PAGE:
The OIPC's Annual Report 2018-19 summarized certain access and privacy trends and issues, including health information breaches, the importance of records management to the right of access to information and smart cities. The By the Numbers section showed that it was another record breaking year for cases opened and closed by the OIPC, especially breach reports. Annual Report 2018-19 was tabled in the legislature on November 19, 2019.
This addendum to the OIPC's Annual Report 2018-19 lists all privacy impact assessments (PIAs) accepted during the fiscal year. Statistics are for the period April 1, 2018 to March 31, 2019. In total, there were 645 accepted PIAs during the reporting period, of which 99% (637) were from health custodians under HIA. PIAs are required to be submitted by health custodians for review and comment under section 64 of HIA.
This investigation was opened after Alberta Justice and Solicitor General (JSG) submitted three section 55 applications to disregard five access requests. All of the requests were for closed circuit television recordings at the Calgary Remand Centre. In its section 55 applications, JSG requested that the Commissioner advise them to secure the responsive video records if they were to be preserved. Upon discovering those statements, the Commissioner requested JSG to confirm whether it had preserved the responsive records. JSG informed the Commissioner that all responsive records had been overwritten. The Commissioner initiated this investigation in response. The investigation resulted in four findings and 10 recommendations.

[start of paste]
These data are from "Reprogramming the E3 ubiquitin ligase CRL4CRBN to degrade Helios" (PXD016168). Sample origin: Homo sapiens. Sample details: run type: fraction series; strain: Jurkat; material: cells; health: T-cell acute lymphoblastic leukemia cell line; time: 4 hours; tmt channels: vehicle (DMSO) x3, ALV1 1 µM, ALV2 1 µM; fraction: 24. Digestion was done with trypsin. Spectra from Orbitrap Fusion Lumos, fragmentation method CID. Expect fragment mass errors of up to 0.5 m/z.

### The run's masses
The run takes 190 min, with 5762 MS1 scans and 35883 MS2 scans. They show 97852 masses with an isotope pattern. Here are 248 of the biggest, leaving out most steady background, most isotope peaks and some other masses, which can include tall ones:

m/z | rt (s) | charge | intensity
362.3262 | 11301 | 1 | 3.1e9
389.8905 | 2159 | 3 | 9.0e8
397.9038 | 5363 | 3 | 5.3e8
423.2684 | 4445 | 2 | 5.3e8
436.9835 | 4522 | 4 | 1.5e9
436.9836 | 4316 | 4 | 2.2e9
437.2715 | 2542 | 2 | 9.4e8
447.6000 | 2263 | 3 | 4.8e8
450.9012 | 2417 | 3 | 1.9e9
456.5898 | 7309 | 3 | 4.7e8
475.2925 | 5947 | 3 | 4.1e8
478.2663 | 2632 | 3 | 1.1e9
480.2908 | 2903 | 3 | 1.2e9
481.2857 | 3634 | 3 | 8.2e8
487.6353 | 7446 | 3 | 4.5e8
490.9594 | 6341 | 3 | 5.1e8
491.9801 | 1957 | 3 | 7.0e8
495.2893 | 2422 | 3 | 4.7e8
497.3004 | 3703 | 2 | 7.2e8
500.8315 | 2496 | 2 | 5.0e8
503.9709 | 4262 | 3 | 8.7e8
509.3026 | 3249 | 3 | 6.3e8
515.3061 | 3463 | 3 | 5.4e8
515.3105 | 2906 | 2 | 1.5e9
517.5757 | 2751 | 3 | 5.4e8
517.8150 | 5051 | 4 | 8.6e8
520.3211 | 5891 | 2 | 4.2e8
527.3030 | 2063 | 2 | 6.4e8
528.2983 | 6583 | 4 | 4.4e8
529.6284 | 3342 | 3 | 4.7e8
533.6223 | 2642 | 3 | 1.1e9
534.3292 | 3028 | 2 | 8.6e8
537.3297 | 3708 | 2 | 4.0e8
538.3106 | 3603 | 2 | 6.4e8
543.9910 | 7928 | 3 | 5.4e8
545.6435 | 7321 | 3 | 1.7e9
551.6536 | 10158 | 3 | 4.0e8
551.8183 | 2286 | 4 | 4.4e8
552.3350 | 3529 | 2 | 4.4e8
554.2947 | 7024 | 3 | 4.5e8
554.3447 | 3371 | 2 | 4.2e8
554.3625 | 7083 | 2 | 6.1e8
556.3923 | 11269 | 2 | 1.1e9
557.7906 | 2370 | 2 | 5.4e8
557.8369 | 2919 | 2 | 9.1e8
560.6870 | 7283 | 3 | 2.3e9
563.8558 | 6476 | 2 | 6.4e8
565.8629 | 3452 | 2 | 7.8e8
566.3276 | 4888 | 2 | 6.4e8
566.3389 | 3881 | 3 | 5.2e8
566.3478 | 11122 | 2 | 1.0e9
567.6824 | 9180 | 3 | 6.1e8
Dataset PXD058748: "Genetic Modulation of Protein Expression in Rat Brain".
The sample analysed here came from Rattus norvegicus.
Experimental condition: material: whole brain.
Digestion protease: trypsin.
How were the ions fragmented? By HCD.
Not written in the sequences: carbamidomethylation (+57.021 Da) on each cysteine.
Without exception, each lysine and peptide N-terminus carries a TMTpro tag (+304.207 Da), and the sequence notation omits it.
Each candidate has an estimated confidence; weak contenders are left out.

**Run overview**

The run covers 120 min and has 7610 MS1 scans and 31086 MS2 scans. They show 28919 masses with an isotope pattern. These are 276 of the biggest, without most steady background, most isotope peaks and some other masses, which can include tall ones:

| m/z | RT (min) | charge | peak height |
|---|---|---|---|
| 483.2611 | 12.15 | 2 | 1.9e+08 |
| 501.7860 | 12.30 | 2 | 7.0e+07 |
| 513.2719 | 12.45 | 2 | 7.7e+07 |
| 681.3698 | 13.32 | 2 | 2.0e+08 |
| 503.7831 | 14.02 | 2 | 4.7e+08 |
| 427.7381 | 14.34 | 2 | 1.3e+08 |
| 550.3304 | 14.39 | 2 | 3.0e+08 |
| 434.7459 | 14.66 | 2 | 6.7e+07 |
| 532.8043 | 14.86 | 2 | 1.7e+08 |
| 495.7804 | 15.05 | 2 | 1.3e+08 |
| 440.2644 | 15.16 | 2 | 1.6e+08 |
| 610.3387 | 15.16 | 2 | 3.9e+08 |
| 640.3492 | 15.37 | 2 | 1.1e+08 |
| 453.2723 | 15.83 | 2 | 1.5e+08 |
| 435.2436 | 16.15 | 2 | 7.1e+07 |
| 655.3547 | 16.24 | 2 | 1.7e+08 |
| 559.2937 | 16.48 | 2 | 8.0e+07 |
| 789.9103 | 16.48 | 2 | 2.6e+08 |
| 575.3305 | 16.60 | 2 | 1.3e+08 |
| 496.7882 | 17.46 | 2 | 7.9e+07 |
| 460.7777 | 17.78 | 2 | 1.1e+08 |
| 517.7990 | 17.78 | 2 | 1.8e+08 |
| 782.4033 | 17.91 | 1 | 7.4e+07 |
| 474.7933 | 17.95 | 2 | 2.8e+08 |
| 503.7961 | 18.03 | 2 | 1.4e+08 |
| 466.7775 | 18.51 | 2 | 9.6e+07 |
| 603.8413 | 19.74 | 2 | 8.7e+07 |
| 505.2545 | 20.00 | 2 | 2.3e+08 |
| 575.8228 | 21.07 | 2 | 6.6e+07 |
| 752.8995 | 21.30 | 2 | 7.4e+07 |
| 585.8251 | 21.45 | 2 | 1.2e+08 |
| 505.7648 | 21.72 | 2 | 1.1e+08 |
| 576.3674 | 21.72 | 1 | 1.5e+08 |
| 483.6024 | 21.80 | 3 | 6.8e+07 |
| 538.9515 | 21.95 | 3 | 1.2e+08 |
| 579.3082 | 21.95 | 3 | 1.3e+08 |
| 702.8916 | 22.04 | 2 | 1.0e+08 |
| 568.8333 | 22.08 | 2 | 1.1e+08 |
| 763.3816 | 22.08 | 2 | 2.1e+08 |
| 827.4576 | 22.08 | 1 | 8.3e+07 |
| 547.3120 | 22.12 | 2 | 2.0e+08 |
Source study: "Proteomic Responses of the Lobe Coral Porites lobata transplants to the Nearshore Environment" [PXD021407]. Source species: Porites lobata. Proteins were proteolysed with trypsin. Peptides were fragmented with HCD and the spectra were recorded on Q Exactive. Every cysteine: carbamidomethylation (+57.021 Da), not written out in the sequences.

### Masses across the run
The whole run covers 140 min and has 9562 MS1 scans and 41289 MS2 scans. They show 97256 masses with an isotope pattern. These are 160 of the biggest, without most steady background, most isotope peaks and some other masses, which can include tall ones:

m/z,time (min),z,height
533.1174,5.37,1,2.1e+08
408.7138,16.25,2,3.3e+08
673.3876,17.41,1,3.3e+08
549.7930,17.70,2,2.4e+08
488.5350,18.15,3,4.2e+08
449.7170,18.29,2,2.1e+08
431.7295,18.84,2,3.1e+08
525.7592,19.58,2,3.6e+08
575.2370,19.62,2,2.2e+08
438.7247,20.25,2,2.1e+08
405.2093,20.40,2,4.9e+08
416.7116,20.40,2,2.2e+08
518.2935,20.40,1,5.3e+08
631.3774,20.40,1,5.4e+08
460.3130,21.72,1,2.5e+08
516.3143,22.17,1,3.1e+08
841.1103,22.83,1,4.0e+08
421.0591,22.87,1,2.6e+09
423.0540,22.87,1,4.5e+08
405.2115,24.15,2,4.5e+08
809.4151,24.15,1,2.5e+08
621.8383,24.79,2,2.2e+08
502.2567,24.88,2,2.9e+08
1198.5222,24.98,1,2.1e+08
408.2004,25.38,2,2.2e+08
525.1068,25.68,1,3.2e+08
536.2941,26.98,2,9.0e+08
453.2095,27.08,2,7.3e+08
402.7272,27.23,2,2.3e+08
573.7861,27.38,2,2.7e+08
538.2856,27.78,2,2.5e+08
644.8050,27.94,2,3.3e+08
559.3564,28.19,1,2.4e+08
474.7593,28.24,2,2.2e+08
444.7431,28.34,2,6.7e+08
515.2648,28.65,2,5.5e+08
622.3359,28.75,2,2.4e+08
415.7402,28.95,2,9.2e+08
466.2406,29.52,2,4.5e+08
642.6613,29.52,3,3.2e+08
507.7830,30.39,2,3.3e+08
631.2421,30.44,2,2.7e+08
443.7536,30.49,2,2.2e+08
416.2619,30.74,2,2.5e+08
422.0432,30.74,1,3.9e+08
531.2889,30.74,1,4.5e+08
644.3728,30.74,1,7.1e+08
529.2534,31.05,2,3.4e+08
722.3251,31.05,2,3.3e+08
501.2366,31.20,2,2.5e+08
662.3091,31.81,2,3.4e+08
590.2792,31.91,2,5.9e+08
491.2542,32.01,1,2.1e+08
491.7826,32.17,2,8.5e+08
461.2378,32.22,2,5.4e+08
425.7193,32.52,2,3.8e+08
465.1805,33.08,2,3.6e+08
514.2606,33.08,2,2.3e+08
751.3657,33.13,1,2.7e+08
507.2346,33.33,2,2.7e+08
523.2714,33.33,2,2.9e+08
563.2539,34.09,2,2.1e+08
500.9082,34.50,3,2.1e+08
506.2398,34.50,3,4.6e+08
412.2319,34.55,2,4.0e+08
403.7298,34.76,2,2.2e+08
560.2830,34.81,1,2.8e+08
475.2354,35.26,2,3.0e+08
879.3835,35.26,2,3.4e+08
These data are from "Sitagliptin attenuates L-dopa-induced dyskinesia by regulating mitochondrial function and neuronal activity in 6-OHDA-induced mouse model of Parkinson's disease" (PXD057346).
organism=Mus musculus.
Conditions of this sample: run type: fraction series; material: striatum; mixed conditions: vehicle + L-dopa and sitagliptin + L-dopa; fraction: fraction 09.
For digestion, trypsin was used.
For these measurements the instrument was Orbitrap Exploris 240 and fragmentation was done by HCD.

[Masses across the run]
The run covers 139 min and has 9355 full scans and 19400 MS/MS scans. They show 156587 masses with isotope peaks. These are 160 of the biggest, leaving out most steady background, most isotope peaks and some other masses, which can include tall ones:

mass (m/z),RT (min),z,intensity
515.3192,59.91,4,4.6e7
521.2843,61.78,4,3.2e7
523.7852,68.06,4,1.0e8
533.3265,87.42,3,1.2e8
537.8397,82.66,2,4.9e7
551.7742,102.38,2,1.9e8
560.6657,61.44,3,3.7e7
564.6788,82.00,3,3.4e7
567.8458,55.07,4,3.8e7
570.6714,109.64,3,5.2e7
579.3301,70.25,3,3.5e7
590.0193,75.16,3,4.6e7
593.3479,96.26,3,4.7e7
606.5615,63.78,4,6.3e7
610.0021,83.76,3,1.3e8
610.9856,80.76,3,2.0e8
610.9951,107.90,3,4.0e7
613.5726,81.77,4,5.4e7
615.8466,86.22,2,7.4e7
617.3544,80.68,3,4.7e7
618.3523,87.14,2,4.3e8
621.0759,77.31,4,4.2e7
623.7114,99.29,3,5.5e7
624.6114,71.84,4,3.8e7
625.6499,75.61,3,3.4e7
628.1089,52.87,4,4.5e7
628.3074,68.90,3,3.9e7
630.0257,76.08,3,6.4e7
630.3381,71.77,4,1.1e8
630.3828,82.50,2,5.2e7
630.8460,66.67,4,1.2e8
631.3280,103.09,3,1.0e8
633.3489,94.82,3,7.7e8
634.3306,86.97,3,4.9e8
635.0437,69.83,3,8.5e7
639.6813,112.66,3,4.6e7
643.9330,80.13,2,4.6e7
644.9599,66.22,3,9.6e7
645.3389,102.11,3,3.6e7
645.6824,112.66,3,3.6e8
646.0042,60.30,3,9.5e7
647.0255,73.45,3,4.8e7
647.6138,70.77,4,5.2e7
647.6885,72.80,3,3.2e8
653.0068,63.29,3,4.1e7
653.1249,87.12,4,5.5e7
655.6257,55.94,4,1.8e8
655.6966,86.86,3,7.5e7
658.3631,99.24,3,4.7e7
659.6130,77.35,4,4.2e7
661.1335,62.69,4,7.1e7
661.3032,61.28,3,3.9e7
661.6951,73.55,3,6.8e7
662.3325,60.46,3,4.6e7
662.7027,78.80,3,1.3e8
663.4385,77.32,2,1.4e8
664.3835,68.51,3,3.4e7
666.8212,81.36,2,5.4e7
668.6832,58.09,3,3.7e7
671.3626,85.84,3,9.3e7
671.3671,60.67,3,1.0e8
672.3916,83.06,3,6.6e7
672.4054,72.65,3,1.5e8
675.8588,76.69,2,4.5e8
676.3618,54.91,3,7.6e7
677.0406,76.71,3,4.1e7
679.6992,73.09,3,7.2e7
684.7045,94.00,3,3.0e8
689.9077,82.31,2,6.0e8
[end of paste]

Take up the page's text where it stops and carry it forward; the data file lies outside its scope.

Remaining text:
An individual made an access request to Worley Parsons Canada for his personal file, in addition to other records regarding his insurance claim, and information documenting a litigation hold. The organization provided the applicant with his personal file and other information about his insurance claims. However, it refused to provide references contained in his personal file, draft calculations and information regarding documenting a litigation hold, on the basis that such information was outside the scope of PIPA. In his submissions for the inquiry, the applicant demanded records unrelated to those that were the subject of the requests for review and inquiry. He also made complaints against the organization, many of which were outside the scope of PIPA to address. The Adjudicator determined that the applicant had no interest in the subject matter of the inquiry and confirmed that the organization had responded appropriately to the applicant under PIPA.
In a joint resolution, Information and Privacy Ombudspersons and Commissioners from across Canada urged their governments to modernize access to information and privacy laws. “Most Canadian access and privacy laws have not been fundamentally changed since their passage, some more than 35 years ago,” the resolution says. “They have sadly fallen behind the laws of many other countries in the level of privacy protection provided to citizens.” Canada’s access to information and privacy guardians noted that along with its many benefits, the rapid advancement of technologies has had an impact on fundamental democratic principles and human rights, including access to information and privacy.